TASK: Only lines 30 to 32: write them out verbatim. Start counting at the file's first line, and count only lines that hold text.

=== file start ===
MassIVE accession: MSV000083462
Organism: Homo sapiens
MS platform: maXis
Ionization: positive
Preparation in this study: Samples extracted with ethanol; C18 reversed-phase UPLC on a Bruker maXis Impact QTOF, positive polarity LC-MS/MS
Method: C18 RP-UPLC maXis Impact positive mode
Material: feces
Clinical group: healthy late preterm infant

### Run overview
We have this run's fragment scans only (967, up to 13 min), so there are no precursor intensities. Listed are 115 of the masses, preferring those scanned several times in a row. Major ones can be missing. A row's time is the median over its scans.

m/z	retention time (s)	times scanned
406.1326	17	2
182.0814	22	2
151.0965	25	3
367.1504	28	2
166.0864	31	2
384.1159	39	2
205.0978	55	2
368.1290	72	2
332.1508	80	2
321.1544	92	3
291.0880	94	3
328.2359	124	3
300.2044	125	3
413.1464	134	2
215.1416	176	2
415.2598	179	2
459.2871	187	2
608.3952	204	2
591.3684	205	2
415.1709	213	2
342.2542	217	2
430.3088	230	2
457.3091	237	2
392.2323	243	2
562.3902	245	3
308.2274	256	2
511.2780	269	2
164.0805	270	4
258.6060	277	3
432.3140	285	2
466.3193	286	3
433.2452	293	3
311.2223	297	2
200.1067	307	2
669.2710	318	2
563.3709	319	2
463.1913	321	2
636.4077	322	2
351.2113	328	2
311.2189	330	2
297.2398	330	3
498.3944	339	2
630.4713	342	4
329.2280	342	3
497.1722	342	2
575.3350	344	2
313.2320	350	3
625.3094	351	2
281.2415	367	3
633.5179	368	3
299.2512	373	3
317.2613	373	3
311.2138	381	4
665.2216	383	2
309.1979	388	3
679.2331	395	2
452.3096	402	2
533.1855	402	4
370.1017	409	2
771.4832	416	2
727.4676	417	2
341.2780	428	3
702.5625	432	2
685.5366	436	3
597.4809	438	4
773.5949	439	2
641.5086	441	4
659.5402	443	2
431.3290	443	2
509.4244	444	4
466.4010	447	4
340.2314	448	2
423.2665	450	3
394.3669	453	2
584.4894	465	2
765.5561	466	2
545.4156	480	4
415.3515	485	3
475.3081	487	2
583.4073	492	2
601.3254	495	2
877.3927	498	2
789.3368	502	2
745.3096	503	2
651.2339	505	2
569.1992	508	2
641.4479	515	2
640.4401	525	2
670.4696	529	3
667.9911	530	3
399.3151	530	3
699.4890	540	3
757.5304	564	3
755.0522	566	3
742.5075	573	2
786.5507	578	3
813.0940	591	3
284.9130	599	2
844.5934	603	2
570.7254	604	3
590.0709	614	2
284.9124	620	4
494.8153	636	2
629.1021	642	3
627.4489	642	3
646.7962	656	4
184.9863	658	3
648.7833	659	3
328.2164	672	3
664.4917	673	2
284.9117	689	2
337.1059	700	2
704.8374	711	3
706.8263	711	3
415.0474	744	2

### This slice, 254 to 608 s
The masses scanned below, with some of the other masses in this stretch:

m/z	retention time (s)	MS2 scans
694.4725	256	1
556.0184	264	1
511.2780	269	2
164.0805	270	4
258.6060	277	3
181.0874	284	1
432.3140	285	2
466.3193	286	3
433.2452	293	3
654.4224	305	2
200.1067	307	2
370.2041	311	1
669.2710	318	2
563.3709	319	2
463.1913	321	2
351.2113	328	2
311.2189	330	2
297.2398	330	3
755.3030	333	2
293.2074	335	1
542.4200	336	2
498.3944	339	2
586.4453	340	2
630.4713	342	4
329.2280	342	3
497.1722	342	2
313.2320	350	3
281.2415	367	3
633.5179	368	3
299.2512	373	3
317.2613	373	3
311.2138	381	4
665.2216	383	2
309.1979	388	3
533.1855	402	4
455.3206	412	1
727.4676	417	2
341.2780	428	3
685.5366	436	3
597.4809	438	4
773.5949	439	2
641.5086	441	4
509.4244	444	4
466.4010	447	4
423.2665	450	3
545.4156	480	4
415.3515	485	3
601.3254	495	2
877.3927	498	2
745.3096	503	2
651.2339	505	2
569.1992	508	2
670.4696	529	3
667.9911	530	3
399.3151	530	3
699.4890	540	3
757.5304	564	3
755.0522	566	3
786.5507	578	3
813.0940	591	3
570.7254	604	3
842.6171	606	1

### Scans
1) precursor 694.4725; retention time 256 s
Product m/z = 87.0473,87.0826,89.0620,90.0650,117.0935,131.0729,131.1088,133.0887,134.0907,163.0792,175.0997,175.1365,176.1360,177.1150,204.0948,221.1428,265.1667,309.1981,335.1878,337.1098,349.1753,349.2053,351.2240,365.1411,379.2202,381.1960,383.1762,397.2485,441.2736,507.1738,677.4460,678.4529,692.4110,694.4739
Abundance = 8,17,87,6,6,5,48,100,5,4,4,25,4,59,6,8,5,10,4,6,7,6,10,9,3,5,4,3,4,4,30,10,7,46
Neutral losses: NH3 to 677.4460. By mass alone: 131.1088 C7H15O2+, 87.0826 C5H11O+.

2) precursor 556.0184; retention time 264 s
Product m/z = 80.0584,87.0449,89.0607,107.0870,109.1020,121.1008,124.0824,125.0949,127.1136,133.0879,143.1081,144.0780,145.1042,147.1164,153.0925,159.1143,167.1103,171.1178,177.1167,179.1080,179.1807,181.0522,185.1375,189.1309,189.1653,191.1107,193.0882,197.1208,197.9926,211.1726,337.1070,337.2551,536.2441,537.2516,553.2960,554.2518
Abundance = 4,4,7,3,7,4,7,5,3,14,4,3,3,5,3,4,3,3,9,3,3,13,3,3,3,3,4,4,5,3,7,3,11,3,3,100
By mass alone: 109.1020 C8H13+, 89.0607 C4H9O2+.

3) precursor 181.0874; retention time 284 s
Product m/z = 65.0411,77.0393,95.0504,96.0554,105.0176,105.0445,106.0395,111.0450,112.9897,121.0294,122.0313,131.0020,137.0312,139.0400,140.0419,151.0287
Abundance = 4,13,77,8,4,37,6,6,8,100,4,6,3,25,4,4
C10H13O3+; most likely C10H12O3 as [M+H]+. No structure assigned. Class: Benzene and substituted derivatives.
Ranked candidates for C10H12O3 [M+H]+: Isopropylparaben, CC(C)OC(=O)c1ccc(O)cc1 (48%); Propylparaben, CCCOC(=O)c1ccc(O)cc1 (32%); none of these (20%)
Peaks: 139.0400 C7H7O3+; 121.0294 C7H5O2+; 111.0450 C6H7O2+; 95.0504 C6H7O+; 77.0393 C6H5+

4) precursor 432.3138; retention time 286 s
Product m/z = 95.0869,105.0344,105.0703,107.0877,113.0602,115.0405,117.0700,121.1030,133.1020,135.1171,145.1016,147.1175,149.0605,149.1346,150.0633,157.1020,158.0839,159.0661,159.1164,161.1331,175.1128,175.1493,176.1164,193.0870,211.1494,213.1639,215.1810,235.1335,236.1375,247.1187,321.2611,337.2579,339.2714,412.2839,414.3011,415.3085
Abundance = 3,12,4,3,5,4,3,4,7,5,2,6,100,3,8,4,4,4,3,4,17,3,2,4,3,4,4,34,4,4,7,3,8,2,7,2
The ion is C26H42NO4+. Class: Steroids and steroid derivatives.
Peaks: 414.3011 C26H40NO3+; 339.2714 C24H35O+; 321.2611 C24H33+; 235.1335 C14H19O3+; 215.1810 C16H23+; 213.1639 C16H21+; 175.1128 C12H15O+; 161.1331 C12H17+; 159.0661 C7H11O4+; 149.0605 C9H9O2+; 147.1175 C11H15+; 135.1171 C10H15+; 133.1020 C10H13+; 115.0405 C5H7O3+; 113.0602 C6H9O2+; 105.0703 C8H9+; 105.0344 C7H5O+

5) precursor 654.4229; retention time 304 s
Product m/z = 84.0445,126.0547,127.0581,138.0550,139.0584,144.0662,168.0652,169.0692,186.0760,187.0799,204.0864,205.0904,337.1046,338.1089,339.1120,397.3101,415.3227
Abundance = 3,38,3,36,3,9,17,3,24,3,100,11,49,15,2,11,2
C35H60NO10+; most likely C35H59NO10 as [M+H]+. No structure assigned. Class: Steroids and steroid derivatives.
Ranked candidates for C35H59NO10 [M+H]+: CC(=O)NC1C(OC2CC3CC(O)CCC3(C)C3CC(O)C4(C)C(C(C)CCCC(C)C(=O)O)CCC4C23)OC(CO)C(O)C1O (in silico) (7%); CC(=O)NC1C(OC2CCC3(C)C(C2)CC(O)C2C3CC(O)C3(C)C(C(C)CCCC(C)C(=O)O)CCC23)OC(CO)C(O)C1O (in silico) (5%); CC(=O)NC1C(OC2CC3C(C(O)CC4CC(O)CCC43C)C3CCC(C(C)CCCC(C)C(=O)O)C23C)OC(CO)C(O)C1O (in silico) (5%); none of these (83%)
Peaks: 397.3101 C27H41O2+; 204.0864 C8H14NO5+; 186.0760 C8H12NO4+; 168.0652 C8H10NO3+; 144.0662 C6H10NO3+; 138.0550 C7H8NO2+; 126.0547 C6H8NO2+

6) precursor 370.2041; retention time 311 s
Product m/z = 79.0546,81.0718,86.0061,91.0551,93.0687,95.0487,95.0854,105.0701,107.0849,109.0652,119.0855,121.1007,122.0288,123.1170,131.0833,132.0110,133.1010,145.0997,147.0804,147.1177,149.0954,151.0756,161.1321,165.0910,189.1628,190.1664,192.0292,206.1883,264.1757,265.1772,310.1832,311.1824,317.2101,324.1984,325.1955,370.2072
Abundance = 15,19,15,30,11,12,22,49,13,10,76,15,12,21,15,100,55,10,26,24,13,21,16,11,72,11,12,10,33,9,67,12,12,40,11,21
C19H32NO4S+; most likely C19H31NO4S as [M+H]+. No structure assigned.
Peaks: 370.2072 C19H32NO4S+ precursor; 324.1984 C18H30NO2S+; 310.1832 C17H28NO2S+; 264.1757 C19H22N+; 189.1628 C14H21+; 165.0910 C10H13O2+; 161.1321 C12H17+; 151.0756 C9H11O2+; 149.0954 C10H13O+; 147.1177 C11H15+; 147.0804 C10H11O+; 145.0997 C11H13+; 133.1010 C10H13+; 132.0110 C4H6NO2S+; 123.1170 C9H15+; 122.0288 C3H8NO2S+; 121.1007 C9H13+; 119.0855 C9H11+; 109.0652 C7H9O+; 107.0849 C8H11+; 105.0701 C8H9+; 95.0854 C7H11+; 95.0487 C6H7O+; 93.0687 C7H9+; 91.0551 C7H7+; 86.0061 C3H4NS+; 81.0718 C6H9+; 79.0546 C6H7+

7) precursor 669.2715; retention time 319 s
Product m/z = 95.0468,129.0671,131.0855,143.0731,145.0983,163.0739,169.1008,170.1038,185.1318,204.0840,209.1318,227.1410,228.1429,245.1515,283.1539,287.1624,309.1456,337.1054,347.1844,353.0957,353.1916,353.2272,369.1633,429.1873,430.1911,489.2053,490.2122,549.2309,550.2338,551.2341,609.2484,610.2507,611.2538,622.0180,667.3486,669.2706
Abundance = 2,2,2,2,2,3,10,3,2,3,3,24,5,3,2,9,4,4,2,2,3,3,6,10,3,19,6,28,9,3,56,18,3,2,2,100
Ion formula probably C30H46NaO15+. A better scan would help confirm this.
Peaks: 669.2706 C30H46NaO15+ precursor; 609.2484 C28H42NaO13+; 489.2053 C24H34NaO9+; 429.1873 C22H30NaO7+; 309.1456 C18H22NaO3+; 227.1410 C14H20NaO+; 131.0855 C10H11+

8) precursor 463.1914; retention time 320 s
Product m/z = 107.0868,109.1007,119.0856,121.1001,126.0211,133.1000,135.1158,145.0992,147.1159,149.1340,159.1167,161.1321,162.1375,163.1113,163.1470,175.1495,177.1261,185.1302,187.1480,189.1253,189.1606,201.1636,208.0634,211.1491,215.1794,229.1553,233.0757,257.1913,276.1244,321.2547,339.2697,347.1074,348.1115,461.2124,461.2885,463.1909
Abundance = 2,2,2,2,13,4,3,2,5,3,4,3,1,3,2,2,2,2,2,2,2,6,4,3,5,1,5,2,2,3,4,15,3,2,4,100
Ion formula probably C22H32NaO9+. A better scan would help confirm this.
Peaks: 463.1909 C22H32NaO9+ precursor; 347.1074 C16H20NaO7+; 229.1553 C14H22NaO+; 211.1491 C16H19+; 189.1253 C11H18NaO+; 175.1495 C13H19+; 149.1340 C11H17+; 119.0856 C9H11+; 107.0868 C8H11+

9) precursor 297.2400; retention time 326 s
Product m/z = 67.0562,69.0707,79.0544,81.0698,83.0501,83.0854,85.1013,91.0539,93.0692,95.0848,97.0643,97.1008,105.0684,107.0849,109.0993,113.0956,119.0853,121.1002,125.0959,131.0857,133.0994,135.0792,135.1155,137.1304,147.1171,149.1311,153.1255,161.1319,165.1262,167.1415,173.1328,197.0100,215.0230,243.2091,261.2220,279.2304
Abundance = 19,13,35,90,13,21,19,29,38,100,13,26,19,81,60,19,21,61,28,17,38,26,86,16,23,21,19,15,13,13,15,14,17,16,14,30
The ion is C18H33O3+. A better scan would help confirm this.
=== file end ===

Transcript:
591.3684	205	2
415.1709	213	2
342.2542	217	2